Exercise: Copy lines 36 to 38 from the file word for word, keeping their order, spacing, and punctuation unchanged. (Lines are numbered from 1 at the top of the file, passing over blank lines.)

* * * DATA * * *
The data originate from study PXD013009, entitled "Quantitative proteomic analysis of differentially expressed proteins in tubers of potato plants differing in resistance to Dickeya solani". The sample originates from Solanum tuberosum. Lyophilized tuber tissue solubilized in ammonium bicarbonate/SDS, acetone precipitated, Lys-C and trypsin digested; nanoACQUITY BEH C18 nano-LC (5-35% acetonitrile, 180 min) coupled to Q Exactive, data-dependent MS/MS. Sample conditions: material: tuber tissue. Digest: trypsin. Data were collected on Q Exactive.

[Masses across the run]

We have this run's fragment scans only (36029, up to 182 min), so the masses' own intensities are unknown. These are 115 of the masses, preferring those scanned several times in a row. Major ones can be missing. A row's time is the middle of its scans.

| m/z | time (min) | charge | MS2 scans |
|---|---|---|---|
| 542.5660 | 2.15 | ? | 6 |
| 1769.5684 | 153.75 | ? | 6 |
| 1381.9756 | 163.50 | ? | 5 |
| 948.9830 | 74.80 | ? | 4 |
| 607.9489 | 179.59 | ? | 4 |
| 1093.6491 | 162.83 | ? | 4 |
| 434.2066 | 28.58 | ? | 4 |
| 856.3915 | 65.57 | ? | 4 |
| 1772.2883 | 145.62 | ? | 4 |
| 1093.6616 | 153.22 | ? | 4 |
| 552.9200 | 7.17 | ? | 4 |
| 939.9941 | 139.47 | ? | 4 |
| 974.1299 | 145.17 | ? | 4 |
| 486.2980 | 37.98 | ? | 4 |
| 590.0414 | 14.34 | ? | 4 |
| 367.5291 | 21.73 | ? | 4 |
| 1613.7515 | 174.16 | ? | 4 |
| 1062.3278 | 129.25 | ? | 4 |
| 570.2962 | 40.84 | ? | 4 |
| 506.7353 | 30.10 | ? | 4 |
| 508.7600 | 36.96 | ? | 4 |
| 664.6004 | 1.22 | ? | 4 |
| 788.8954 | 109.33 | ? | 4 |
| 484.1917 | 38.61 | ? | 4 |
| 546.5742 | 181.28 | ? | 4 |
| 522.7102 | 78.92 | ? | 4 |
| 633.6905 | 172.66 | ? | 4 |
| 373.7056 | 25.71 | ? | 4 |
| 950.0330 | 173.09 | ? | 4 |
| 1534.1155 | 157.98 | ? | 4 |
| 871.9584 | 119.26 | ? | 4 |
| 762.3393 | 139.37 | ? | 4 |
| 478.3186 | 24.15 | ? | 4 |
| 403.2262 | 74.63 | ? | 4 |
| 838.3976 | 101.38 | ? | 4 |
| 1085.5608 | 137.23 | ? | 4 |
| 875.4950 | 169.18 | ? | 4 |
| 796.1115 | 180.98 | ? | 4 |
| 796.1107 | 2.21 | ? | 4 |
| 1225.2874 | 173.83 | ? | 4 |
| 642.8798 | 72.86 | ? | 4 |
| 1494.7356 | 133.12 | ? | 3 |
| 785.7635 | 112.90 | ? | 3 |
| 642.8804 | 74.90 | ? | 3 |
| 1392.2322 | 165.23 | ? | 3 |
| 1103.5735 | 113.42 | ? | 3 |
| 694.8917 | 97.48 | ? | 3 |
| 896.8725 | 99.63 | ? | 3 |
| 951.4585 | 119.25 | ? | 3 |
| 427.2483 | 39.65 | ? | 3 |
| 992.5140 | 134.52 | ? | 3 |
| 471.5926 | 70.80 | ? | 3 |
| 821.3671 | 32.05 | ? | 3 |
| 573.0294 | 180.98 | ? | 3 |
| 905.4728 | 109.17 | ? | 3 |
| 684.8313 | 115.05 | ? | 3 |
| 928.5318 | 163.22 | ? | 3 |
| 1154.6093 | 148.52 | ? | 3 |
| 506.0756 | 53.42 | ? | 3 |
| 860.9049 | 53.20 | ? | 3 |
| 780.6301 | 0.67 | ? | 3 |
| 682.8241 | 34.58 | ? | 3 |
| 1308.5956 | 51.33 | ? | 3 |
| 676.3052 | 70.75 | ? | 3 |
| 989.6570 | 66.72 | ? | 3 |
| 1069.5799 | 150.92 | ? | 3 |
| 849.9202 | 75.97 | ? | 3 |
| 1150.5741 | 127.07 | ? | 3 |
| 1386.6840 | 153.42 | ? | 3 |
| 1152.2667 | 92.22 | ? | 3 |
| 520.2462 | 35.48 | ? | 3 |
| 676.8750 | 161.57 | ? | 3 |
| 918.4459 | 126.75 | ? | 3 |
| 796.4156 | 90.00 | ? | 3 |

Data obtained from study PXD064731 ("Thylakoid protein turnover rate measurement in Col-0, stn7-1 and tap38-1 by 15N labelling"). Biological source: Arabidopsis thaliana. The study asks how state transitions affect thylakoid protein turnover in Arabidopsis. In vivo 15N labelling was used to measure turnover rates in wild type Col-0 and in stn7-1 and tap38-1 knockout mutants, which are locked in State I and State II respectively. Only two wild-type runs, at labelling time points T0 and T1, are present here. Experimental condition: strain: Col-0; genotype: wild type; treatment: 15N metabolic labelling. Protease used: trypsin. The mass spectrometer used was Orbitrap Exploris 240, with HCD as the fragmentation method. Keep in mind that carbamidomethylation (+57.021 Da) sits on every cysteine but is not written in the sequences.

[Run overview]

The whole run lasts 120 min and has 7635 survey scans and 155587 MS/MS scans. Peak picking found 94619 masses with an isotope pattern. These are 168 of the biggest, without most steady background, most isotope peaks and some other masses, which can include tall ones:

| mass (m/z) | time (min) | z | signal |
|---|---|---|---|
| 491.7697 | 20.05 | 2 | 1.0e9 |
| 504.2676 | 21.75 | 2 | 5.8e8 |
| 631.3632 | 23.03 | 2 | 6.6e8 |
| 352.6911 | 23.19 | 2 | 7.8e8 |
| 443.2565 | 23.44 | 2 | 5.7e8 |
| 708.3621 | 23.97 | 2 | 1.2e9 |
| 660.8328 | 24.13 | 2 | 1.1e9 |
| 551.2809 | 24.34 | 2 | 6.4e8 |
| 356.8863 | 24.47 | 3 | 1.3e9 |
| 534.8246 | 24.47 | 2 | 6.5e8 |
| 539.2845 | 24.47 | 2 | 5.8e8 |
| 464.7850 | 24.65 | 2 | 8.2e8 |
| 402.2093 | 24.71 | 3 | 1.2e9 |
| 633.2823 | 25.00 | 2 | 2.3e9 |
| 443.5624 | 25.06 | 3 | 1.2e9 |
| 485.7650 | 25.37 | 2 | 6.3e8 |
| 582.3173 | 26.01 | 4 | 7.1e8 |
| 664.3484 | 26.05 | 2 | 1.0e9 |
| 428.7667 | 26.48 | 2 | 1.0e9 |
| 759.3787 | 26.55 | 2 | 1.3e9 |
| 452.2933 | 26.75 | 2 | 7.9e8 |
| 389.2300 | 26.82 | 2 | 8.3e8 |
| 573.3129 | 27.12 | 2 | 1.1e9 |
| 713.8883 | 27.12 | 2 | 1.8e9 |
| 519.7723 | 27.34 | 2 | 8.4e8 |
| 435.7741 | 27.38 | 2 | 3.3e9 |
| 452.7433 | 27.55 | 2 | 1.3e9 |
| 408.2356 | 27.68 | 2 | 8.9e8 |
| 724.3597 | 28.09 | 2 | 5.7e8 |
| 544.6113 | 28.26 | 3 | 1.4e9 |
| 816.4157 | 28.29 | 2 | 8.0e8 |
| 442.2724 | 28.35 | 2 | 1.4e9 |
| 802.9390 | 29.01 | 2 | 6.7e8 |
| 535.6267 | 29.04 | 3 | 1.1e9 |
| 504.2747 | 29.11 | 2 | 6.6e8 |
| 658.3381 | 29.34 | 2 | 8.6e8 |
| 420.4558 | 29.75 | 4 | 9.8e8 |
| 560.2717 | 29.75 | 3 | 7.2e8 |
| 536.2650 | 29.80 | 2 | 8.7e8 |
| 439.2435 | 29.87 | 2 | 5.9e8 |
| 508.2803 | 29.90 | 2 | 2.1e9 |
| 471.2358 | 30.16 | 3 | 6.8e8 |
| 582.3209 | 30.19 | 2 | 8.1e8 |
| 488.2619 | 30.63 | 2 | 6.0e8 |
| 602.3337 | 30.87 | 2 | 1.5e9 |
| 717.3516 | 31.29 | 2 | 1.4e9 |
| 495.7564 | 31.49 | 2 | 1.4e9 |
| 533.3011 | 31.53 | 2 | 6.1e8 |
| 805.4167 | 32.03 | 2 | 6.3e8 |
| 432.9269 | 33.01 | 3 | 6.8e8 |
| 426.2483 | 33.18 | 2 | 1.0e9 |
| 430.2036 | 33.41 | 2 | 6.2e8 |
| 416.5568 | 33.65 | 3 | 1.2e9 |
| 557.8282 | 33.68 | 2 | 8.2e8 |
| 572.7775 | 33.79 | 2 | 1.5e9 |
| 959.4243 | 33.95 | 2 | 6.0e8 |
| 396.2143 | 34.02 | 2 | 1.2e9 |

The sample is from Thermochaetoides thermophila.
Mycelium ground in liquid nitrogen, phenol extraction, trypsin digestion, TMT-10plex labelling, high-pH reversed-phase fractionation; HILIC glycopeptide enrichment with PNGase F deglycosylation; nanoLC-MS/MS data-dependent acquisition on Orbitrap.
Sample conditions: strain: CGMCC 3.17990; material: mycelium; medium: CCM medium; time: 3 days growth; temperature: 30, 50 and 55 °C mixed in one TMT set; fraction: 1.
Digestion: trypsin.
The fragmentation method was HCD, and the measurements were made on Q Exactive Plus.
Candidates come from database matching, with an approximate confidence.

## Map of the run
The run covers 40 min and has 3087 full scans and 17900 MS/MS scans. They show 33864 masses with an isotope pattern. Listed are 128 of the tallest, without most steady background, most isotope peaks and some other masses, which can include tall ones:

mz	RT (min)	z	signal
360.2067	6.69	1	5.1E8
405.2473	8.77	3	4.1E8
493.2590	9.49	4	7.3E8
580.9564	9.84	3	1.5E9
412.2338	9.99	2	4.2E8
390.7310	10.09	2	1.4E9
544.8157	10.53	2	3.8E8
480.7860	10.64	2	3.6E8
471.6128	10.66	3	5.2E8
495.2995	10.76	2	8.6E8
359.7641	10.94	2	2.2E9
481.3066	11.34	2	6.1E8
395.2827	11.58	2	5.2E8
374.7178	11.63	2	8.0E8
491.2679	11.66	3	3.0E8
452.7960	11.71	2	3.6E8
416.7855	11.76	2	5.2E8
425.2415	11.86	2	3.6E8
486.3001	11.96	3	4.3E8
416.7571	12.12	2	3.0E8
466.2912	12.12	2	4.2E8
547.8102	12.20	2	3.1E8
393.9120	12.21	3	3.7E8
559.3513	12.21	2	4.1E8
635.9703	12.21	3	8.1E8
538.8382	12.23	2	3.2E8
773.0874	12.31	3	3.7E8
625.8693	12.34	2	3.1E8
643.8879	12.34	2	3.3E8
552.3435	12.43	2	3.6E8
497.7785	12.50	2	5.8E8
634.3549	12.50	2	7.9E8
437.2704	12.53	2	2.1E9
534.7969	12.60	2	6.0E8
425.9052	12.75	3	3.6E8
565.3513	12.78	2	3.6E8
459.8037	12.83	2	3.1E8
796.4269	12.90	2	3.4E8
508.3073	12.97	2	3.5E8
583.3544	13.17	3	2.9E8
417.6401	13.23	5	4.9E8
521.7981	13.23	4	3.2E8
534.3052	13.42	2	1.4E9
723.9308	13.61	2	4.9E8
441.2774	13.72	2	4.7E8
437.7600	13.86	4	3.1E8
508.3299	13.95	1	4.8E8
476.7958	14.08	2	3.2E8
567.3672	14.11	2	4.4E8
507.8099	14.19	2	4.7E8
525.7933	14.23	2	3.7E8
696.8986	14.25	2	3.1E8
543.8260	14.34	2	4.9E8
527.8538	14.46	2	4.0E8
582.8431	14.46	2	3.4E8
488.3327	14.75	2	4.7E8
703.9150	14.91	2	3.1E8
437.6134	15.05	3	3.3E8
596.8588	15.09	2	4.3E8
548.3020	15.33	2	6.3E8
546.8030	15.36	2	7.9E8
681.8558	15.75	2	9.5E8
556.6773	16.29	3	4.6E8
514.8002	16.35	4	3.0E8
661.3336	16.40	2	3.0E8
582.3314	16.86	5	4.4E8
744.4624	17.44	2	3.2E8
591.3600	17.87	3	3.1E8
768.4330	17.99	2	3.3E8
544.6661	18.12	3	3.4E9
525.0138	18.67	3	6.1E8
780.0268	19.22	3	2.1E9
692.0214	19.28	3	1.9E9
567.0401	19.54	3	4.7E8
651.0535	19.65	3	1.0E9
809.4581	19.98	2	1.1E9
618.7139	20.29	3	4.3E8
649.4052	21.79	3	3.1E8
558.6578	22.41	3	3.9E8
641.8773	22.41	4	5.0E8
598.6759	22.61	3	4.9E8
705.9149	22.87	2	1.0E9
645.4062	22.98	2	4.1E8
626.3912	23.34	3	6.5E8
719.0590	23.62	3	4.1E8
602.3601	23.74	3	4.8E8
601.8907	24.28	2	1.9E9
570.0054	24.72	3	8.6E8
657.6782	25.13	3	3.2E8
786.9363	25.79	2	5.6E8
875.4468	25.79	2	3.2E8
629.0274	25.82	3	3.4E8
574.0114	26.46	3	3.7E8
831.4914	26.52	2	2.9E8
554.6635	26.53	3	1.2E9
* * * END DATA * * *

| 871.9584 | 119.26 | ? | 4 |
| 762.3393 | 139.37 | ? | 4 |
| 478.3186 | 24.15 | ? | 4 |